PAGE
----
Domain Sales Tip: “Negotiable” is a Bad Keyword
When I am in the process of discussing the purchase of a domain name, the best thing a domain owner can say to me is “the price is negotiable.” Without fail, this means I will completely ignore the price he’s given and make my own offer. For domain sales, this (and similar language) is really bad for negotiating.
As a domain seller, if you give a potential buyer a price for your domain name but say the price is “negotiable” or that you will consider an offer, I think that not only are you throwing away your price, but you are opening the door for a much lower offer. Any shrewd business person will detect weakness with those types of terms and you are going to potentially lose money. If they had been willing to pay your $5,000 price, but you then say it’s negotiable, that means you are not firm on your price and you will most likely get less.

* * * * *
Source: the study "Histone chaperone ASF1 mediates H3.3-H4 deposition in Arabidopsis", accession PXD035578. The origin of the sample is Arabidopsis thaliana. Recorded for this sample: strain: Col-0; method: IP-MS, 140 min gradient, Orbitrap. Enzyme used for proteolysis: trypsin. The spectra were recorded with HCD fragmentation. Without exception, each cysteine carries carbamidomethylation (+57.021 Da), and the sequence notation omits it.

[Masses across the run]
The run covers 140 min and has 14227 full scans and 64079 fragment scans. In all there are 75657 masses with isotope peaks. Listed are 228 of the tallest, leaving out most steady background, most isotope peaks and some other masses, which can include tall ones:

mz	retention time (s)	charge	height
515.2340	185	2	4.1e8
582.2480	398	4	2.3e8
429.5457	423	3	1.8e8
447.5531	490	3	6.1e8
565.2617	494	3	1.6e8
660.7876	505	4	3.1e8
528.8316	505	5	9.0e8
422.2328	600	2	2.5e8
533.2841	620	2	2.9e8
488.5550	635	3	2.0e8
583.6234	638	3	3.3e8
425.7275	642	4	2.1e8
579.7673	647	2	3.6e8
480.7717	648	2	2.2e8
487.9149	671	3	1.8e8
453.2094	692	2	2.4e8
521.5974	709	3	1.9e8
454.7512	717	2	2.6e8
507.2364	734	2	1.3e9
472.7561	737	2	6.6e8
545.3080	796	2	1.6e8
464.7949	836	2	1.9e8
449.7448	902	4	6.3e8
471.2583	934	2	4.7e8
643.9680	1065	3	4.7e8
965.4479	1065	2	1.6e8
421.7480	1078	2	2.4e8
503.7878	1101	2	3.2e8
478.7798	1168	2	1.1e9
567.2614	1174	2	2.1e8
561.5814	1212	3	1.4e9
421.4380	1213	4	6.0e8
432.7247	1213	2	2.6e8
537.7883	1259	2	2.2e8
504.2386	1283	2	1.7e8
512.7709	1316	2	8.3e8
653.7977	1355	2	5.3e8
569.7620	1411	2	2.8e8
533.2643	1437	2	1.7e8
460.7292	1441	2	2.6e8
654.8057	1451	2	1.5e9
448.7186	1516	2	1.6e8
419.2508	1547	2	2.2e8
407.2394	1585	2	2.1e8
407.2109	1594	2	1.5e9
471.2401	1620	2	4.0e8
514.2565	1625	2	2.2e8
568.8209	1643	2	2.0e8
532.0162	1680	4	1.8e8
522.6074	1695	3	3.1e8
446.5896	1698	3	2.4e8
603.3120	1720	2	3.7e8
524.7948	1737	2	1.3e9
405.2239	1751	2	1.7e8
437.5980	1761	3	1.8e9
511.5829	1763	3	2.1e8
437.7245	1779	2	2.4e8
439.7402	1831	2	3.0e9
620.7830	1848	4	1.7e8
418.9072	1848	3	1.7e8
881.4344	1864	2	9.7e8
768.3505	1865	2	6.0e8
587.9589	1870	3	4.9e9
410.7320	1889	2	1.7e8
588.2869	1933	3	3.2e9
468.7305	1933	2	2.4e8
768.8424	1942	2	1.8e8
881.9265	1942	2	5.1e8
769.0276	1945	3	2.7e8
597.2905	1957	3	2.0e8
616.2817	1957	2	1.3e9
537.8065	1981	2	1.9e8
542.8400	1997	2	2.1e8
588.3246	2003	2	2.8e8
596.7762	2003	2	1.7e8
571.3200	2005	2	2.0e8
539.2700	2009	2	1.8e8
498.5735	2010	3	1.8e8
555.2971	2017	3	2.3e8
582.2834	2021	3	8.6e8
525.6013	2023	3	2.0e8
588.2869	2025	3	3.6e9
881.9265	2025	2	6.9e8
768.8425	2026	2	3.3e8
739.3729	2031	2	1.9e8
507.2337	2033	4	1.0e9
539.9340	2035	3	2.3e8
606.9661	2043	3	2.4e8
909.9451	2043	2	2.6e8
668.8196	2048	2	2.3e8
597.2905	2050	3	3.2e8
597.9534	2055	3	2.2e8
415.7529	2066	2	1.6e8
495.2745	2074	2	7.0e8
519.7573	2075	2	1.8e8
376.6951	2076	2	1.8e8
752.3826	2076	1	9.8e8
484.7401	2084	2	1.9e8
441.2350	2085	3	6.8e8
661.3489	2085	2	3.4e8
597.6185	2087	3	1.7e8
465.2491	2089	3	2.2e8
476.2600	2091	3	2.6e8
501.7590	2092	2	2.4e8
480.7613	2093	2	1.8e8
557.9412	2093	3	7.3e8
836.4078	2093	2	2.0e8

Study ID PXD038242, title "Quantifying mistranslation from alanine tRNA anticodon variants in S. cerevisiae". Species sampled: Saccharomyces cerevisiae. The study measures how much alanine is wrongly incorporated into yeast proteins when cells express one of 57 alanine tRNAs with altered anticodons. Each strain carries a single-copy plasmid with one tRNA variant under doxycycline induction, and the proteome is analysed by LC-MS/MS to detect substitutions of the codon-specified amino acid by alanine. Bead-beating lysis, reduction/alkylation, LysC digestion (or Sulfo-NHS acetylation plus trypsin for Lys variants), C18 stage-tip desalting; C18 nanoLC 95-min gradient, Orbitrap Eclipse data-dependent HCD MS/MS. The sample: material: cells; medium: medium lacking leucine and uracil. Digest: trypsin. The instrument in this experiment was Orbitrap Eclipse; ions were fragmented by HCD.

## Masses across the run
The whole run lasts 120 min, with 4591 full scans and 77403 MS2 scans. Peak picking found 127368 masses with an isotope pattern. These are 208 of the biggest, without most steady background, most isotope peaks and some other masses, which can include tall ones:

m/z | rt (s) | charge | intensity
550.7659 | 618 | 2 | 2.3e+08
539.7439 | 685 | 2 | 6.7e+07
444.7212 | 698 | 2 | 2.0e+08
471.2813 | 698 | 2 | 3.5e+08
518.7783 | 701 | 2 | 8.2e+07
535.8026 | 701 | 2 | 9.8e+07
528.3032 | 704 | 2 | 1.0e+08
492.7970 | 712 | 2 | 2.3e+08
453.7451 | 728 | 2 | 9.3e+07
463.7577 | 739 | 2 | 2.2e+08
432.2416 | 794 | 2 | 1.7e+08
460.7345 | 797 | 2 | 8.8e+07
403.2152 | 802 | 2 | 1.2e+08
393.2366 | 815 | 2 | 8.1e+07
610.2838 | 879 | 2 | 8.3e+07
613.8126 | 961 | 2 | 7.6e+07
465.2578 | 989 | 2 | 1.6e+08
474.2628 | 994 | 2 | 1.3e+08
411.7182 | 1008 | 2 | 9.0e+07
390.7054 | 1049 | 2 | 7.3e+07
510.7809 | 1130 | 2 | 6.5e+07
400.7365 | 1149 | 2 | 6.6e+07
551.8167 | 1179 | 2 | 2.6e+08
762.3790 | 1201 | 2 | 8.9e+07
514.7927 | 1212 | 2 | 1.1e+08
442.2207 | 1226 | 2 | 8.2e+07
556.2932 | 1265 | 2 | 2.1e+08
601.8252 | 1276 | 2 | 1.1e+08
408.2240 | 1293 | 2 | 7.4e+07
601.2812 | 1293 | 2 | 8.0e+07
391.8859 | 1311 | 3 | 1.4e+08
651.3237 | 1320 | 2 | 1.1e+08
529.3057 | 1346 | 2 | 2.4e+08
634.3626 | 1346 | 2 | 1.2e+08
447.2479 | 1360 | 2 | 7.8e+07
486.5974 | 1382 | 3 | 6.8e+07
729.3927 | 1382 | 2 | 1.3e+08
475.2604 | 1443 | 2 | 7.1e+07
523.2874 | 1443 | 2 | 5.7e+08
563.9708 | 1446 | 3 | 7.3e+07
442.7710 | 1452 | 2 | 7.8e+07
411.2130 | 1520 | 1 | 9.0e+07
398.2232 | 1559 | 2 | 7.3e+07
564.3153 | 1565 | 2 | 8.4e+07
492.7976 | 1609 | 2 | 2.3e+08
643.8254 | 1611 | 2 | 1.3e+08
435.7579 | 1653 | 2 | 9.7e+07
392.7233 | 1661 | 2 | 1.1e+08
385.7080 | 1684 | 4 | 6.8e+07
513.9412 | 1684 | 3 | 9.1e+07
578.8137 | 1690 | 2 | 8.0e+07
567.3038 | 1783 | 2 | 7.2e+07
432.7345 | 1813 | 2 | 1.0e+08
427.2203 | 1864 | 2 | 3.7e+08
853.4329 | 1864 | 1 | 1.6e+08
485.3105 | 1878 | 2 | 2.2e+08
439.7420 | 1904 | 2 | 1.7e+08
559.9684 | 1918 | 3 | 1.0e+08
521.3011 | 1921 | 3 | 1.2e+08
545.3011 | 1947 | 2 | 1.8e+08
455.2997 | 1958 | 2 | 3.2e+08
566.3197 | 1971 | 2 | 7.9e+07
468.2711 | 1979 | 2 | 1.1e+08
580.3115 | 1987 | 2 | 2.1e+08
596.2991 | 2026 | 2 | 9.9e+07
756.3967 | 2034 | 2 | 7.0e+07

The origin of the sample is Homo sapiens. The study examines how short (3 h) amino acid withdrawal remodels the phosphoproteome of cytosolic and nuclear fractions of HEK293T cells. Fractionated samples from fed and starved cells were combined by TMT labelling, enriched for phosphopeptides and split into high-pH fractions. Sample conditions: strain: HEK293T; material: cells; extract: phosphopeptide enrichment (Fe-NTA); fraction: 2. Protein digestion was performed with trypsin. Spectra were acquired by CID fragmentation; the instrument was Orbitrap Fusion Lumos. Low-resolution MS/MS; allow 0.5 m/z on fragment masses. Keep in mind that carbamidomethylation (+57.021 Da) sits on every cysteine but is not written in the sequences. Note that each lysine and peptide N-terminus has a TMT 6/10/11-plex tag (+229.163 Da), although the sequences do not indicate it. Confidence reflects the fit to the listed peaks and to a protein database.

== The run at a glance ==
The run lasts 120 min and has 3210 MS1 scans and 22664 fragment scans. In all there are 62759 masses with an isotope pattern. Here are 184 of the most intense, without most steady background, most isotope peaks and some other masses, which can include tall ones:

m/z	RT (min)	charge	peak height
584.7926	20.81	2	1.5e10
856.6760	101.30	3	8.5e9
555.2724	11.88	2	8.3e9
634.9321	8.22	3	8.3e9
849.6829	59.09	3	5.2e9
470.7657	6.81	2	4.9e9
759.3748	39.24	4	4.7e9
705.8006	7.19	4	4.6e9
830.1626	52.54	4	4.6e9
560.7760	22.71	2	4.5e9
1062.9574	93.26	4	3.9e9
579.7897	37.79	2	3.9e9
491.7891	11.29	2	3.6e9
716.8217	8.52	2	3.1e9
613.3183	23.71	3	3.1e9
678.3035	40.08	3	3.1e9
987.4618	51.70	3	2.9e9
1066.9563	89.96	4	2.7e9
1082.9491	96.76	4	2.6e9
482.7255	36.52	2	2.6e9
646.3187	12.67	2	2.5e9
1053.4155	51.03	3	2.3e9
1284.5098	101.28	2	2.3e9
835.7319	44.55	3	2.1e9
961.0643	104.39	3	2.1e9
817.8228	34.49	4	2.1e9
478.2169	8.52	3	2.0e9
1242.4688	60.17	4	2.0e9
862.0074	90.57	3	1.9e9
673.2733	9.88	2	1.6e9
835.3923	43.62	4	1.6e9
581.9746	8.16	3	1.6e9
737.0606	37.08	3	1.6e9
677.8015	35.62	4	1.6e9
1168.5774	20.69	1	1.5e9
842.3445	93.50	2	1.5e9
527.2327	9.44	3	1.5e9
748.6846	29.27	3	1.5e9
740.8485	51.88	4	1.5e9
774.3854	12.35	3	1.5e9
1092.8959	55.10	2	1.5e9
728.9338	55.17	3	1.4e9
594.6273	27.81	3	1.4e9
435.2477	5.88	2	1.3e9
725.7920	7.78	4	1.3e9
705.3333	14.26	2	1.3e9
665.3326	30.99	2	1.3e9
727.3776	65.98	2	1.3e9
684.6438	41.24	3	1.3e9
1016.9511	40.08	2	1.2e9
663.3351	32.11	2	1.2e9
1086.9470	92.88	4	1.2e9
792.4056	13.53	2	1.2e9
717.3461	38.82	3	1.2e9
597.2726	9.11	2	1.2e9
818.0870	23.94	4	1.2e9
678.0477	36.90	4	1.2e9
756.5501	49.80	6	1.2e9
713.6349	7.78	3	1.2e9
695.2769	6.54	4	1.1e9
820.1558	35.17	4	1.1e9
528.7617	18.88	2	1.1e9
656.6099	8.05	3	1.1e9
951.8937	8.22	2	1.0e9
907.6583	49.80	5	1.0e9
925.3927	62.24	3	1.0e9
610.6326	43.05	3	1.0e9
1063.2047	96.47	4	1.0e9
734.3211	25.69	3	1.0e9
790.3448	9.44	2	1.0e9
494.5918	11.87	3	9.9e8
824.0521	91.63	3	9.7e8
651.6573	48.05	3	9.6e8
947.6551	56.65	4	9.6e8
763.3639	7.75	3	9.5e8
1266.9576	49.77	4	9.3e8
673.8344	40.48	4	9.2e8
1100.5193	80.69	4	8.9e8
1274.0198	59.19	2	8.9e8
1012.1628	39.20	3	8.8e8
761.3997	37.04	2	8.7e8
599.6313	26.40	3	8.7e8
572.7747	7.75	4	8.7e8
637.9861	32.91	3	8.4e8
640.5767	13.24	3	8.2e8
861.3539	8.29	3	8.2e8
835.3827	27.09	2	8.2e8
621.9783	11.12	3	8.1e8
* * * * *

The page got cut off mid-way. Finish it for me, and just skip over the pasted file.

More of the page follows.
Another term I find to be weak is “asking” price. To me, an asking price means it’s what you are hoping to get rather than the firm price. It’s like saying “I am asking for $5,000 but am willing to take less.” I don’t like to use the term “asking price” because I also feel that weakens your position.
Here are a few terms/phrases I believe convey weakness:
- Asking price
- Will consider offers
- Best offer accepted
- Submit your best offer
I understand that many people who use those terms are probably very motivated to sell and perhaps have priced their names higher to reflect the lower offer that is sure to come. However, I think those terms, especially when used in a negotiation with an end user buyer, are signs of weakness and will lead to lower value deals than if they weren’t used.
What other terms and phrases do you think weaken your negotiating postion?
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